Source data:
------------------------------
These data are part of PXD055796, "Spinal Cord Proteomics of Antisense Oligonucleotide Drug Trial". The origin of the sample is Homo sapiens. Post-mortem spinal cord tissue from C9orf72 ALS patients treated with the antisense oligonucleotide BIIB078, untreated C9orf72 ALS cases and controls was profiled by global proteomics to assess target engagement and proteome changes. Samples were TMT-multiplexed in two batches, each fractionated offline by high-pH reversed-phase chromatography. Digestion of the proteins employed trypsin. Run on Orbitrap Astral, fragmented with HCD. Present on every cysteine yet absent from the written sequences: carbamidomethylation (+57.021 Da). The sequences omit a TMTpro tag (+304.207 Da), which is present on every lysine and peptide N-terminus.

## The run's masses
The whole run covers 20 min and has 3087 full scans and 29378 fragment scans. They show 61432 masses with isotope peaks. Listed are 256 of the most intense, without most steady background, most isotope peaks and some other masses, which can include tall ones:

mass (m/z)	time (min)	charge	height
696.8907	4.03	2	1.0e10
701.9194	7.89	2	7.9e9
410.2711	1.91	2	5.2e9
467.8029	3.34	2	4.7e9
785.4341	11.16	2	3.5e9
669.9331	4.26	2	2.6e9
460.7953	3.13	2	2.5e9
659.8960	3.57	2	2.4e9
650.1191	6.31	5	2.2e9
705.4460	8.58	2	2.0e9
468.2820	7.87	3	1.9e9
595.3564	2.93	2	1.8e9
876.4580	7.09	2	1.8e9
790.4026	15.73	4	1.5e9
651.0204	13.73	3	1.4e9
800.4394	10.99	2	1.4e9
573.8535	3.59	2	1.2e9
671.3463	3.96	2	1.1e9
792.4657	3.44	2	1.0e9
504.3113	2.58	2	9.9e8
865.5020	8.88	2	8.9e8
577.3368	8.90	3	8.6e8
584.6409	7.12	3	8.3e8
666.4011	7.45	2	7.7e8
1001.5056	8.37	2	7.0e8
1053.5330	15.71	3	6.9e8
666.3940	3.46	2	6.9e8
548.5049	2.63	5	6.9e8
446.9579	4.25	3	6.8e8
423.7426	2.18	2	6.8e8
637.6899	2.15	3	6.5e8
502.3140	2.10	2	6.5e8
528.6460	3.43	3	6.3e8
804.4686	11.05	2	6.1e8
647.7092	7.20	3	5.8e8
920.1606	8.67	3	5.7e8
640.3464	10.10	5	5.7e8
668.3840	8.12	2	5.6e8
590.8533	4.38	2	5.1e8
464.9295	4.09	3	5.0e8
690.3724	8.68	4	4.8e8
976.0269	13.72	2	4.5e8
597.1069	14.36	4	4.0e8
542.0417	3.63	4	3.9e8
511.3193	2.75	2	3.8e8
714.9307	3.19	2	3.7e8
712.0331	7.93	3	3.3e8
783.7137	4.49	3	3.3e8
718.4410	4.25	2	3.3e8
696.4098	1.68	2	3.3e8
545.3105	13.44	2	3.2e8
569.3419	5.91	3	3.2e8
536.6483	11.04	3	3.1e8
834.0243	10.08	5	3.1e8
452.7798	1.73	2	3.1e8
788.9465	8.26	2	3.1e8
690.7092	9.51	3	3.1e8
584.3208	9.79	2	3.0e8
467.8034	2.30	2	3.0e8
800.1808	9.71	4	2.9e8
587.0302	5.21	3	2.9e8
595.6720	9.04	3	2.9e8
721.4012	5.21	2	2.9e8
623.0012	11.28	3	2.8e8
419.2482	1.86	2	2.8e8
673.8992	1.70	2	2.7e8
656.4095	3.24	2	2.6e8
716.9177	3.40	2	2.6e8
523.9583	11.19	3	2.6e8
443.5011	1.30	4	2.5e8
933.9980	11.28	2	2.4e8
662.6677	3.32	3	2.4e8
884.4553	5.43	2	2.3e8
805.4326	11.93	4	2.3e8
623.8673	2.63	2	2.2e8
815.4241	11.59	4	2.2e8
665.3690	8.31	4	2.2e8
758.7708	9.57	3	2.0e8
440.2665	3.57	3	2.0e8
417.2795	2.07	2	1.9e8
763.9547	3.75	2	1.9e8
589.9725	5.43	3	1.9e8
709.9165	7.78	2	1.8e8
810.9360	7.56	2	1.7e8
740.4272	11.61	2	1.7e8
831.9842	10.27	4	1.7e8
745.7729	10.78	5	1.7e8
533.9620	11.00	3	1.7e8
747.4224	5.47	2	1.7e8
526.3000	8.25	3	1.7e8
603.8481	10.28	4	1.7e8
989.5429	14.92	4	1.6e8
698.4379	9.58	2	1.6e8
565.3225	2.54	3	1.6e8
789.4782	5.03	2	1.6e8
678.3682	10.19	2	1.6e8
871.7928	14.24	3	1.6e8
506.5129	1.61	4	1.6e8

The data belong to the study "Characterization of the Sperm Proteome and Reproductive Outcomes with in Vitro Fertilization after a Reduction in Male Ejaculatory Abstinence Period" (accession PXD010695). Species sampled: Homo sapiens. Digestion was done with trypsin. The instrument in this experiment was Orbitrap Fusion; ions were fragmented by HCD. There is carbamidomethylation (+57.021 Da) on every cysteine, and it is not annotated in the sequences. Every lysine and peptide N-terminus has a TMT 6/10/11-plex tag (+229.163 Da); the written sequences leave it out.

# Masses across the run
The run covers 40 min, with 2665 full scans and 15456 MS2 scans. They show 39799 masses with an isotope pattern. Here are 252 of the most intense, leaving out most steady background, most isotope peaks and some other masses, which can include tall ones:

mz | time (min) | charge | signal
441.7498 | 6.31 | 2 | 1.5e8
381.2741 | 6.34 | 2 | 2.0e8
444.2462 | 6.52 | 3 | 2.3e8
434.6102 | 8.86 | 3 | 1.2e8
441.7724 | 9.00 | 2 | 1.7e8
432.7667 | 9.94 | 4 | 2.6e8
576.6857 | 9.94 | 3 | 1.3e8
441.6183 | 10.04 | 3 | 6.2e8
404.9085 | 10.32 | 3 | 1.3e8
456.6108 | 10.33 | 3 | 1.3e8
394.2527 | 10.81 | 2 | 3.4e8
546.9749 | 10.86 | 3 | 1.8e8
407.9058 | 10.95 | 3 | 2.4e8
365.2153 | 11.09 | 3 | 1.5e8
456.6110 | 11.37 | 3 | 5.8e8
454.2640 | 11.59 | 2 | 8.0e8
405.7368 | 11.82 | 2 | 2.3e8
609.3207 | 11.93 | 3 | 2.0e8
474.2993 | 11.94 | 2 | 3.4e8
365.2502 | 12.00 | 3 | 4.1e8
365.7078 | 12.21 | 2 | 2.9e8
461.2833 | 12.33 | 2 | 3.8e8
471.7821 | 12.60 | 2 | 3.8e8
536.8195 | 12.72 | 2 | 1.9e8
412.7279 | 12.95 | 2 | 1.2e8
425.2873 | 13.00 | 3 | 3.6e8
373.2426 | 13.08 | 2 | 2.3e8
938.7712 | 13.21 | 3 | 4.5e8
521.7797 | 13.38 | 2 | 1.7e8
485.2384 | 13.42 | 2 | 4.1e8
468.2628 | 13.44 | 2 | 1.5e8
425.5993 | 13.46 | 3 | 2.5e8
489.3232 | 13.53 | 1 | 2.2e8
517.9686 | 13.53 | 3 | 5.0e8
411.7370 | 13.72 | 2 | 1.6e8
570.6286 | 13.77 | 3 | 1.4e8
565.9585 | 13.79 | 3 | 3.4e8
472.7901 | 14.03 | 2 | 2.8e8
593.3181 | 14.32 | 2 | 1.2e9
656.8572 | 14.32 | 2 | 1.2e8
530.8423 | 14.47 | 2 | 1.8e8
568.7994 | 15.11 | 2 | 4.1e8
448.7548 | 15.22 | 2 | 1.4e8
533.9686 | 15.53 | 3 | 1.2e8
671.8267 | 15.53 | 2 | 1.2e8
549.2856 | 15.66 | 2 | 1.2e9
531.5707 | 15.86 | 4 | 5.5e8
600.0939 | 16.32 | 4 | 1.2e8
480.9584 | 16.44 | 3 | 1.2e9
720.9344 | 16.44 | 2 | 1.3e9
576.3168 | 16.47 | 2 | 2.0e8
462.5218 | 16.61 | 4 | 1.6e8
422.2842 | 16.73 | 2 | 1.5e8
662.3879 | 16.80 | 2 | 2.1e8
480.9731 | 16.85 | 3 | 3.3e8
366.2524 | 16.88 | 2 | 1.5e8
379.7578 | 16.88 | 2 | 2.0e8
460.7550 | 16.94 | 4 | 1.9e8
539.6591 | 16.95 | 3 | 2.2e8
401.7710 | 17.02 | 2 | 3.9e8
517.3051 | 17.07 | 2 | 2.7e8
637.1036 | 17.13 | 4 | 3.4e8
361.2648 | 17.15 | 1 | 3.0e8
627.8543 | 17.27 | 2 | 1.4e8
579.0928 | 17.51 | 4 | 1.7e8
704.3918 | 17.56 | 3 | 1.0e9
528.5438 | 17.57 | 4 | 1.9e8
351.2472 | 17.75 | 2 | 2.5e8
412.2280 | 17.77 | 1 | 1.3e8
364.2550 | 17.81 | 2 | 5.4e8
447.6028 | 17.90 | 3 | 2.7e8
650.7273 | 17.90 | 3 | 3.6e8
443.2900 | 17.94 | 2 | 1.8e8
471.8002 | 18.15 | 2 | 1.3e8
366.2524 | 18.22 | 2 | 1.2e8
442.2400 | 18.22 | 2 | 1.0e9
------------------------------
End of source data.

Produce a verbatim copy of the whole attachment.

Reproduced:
These data are part of PXD055796, "Spinal Cord Proteomics of Antisense Oligonucleotide Drug Trial". The origin of the sample is Homo sapiens. Post-mortem spinal cord tissue from C9orf72 ALS patients treated with the antisense oligonucleotide BIIB078, untreated C9orf72 ALS cases and controls was profiled by global proteomics to assess target engagement and proteome changes. Samples were TMT-multiplexed in two batches, each fractionated offline by high-pH reversed-phase chromatography. Digestion of the proteins employed trypsin. Run on Orbitrap Astral, fragmented with HCD. Present on every cysteine yet absent from the written sequences: carbamidomethylation (+57.021 Da). The sequences omit a TMTpro tag (+304.207 Da), which is present on every lysine and peptide N-terminus.

## The run's masses
The whole run covers 20 min and has 3087 full scans and 29378 fragment scans. They show 61432 masses with isotope peaks. Listed are 256 of the most intense, without most steady background, most isotope peaks and some other masses, which can include tall ones:

mass (m/z)	time (min)	charge	height
696.8907	4.03	2	1.0e10
701.9194	7.89	2	7.9e9
410.2711	1.91	2	5.2e9
467.8029	3.34	2	4.7e9
785.4341	11.16	2	3.5e9
669.9331	4.26	2	2.6e9
460.7953	3.13	2	2.5e9
659.8960	3.57	2	2.4e9
650.1191	6.31	5	2.2e9
705.4460	8.58	2	2.0e9
468.2820	7.87	3	1.9e9
595.3564	2.93	2	1.8e9
876.4580	7.09	2	1.8e9
790.4026	15.73	4	1.5e9
651.0204	13.73	3	1.4e9
800.4394	10.99	2	1.4e9
573.8535	3.59	2	1.2e9
671.3463	3.96	2	1.1e9
792.4657	3.44	2	1.0e9
504.3113	2.58	2	9.9e8
865.5020	8.88	2	8.9e8
577.3368	8.90	3	8.6e8
584.6409	7.12	3	8.3e8
666.4011	7.45	2	7.7e8
1001.5056	8.37	2	7.0e8
1053.5330	15.71	3	6.9e8
666.3940	3.46	2	6.9e8
548.5049	2.63	5	6.9e8
446.9579	4.25	3	6.8e8
423.7426	2.18	2	6.8e8
637.6899	2.15	3	6.5e8
502.3140	2.10	2	6.5e8
528.6460	3.43	3	6.3e8
804.4686	11.05	2	6.1e8
647.7092	7.20	3	5.8e8
920.1606	8.67	3	5.7e8
640.3464	10.10	5	5.7e8
668.3840	8.12	2	5.6e8
590.8533	4.38	2	5.1e8
464.9295	4.09	3	5.0e8
690.3724	8.68	4	4.8e8
976.0269	13.72	2	4.5e8
597.1069	14.36	4	4.0e8
542.0417	3.63	4	3.9e8
511.3193	2.75	2	3.8e8
714.9307	3.19	2	3.7e8
712.0331	7.93	3	3.3e8
783.7137	4.49	3	3.3e8
718.4410	4.25	2	3.3e8
696.4098	1.68	2	3.3e8
545.3105	13.44	2	3.2e8
569.3419	5.91	3	3.2e8
536.6483	11.04	3	3.1e8
834.0243	10.08	5	3.1e8
452.7798	1.73	2	3.1e8
788.9465	8.26	2	3.1e8
690.7092	9.51	3	3.1e8
584.3208	9.79	2	3.0e8
467.8034	2.30	2	3.0e8
800.1808	9.71	4	2.9e8
587.0302	5.21	3	2.9e8
595.6720	9.04	3	2.9e8
721.4012	5.21	2	2.9e8
623.0012	11.28	3	2.8e8
419.2482	1.86	2	2.8e8
673.8992	1.70	2	2.7e8
656.4095	3.24	2	2.6e8
716.9177	3.40	2	2.6e8
523.9583	11.19	3	2.6e8
443.5011	1.30	4	2.5e8
933.9980	11.28	2	2.4e8
662.6677	3.32	3	2.4e8
884.4553	5.43	2	2.3e8
805.4326	11.93	4	2.3e8
623.8673	2.63	2	2.2e8
815.4241	11.59	4	2.2e8
665.3690	8.31	4	2.2e8
758.7708	9.57	3	2.0e8
440.2665	3.57	3	2.0e8
417.2795	2.07	2	1.9e8
763.9547	3.75	2	1.9e8
589.9725	5.43	3	1.9e8
709.9165	7.78	2	1.8e8
810.9360	7.56	2	1.7e8
740.4272	11.61	2	1.7e8
831.9842	10.27	4	1.7e8
745.7729	10.78	5	1.7e8
533.9620	11.00	3	1.7e8
747.4224	5.47	2	1.7e8
526.3000	8.25	3	1.7e8
603.8481	10.28	4	1.7e8
989.5429	14.92	4	1.6e8
698.4379	9.58	2	1.6e8
565.3225	2.54	3	1.6e8
789.4782	5.03	2	1.6e8
678.3682	10.19	2	1.6e8
871.7928	14.24	3	1.6e8
506.5129	1.61	4	1.6e8

The data belong to the study "Characterization of the Sperm Proteome and Reproductive Outcomes with in Vitro Fertilization after a Reduction in Male Ejaculatory Abstinence Period" (accession PXD010695). Species sampled: Homo sapiens. Digestion was done with trypsin. The instrument in this experiment was Orbitrap Fusion; ions were fragmented by HCD. There is carbamidomethylation (+57.021 Da) on every cysteine, and it is not annotated in the sequences. Every lysine and peptide N-terminus has a TMT 6/10/11-plex tag (+229.163 Da); the written sequences leave it out.

# Masses across the run
The run covers 40 min, with 2665 full scans and 15456 MS2 scans. They show 39799 masses with an isotope pattern. Here are 252 of the most intense, leaving out most steady background, most isotope peaks and some other masses, which can include tall ones:

mz | time (min) | charge | signal
441.7498 | 6.31 | 2 | 1.5e8
381.2741 | 6.34 | 2 | 2.0e8
444.2462 | 6.52 | 3 | 2.3e8
434.6102 | 8.86 | 3 | 1.2e8
441.7724 | 9.00 | 2 | 1.7e8
432.7667 | 9.94 | 4 | 2.6e8
576.6857 | 9.94 | 3 | 1.3e8
441.6183 | 10.04 | 3 | 6.2e8
404.9085 | 10.32 | 3 | 1.3e8
456.6108 | 10.33 | 3 | 1.3e8
394.2527 | 10.81 | 2 | 3.4e8
546.9749 | 10.86 | 3 | 1.8e8
407.9058 | 10.95 | 3 | 2.4e8
365.2153 | 11.09 | 3 | 1.5e8
456.6110 | 11.37 | 3 | 5.8e8
454.2640 | 11.59 | 2 | 8.0e8
405.7368 | 11.82 | 2 | 2.3e8
609.3207 | 11.93 | 3 | 2.0e8
474.2993 | 11.94 | 2 | 3.4e8
365.2502 | 12.00 | 3 | 4.1e8
365.7078 | 12.21 | 2 | 2.9e8
461.2833 | 12.33 | 2 | 3.8e8
471.7821 | 12.60 | 2 | 3.8e8
536.8195 | 12.72 | 2 | 1.9e8
412.7279 | 12.95 | 2 | 1.2e8
425.2873 | 13.00 | 3 | 3.6e8
373.2426 | 13.08 | 2 | 2.3e8
938.7712 | 13.21 | 3 | 4.5e8
521.7797 | 13.38 | 2 | 1.7e8
485.2384 | 13.42 | 2 | 4.1e8
468.2628 | 13.44 | 2 | 1.5e8
425.5993 | 13.46 | 3 | 2.5e8
489.3232 | 13.53 | 1 | 2.2e8
517.9686 | 13.53 | 3 | 5.0e8
411.7370 | 13.72 | 2 | 1.6e8
570.6286 | 13.77 | 3 | 1.4e8
565.9585 | 13.79 | 3 | 3.4e8
472.7901 | 14.03 | 2 | 2.8e8
593.3181 | 14.32 | 2 | 1.2e9
656.8572 | 14.32 | 2 | 1.2e8
530.8423 | 14.47 | 2 | 1.8e8
568.7994 | 15.11 | 2 | 4.1e8
448.7548 | 15.22 | 2 | 1.4e8
533.9686 | 15.53 | 3 | 1.2e8
671.8267 | 15.53 | 2 | 1.2e8
549.2856 | 15.66 | 2 | 1.2e9
531.5707 | 15.86 | 4 | 5.5e8
600.0939 | 16.32 | 4 | 1.2e8
480.9584 | 16.44 | 3 | 1.2e9
720.9344 | 16.44 | 2 | 1.3e9
576.3168 | 16.47 | 2 | 2.0e8
462.5218 | 16.61 | 4 | 1.6e8
422.2842 | 16.73 | 2 | 1.5e8
662.3879 | 16.80 | 2 | 2.1e8
480.9731 | 16.85 | 3 | 3.3e8
366.2524 | 16.88 | 2 | 1.5e8
379.7578 | 16.88 | 2 | 2.0e8
460.7550 | 16.94 | 4 | 1.9e8
539.6591 | 16.95 | 3 | 2.2e8
401.7710 | 17.02 | 2 | 3.9e8
517.3051 | 17.07 | 2 | 2.7e8
637.1036 | 17.13 | 4 | 3.4e8
361.2648 | 17.15 | 1 | 3.0e8
627.8543 | 17.27 | 2 | 1.4e8
579.0928 | 17.51 | 4 | 1.7e8
704.3918 | 17.56 | 3 | 1.0e9
528.5438 | 17.57 | 4 | 1.9e8
351.2472 | 17.75 | 2 | 2.5e8
412.2280 | 17.77 | 1 | 1.3e8
364.2550 | 17.81 | 2 | 5.4e8
447.6028 | 17.90 | 3 | 2.7e8
650.7273 | 17.90 | 3 | 3.6e8
443.2900 | 17.94 | 2 | 1.8e8
471.8002 | 18.15 | 2 | 1.3e8
366.2524 | 18.22 | 2 | 1.2e8
442.2400 | 18.22 | 2 | 1.0e9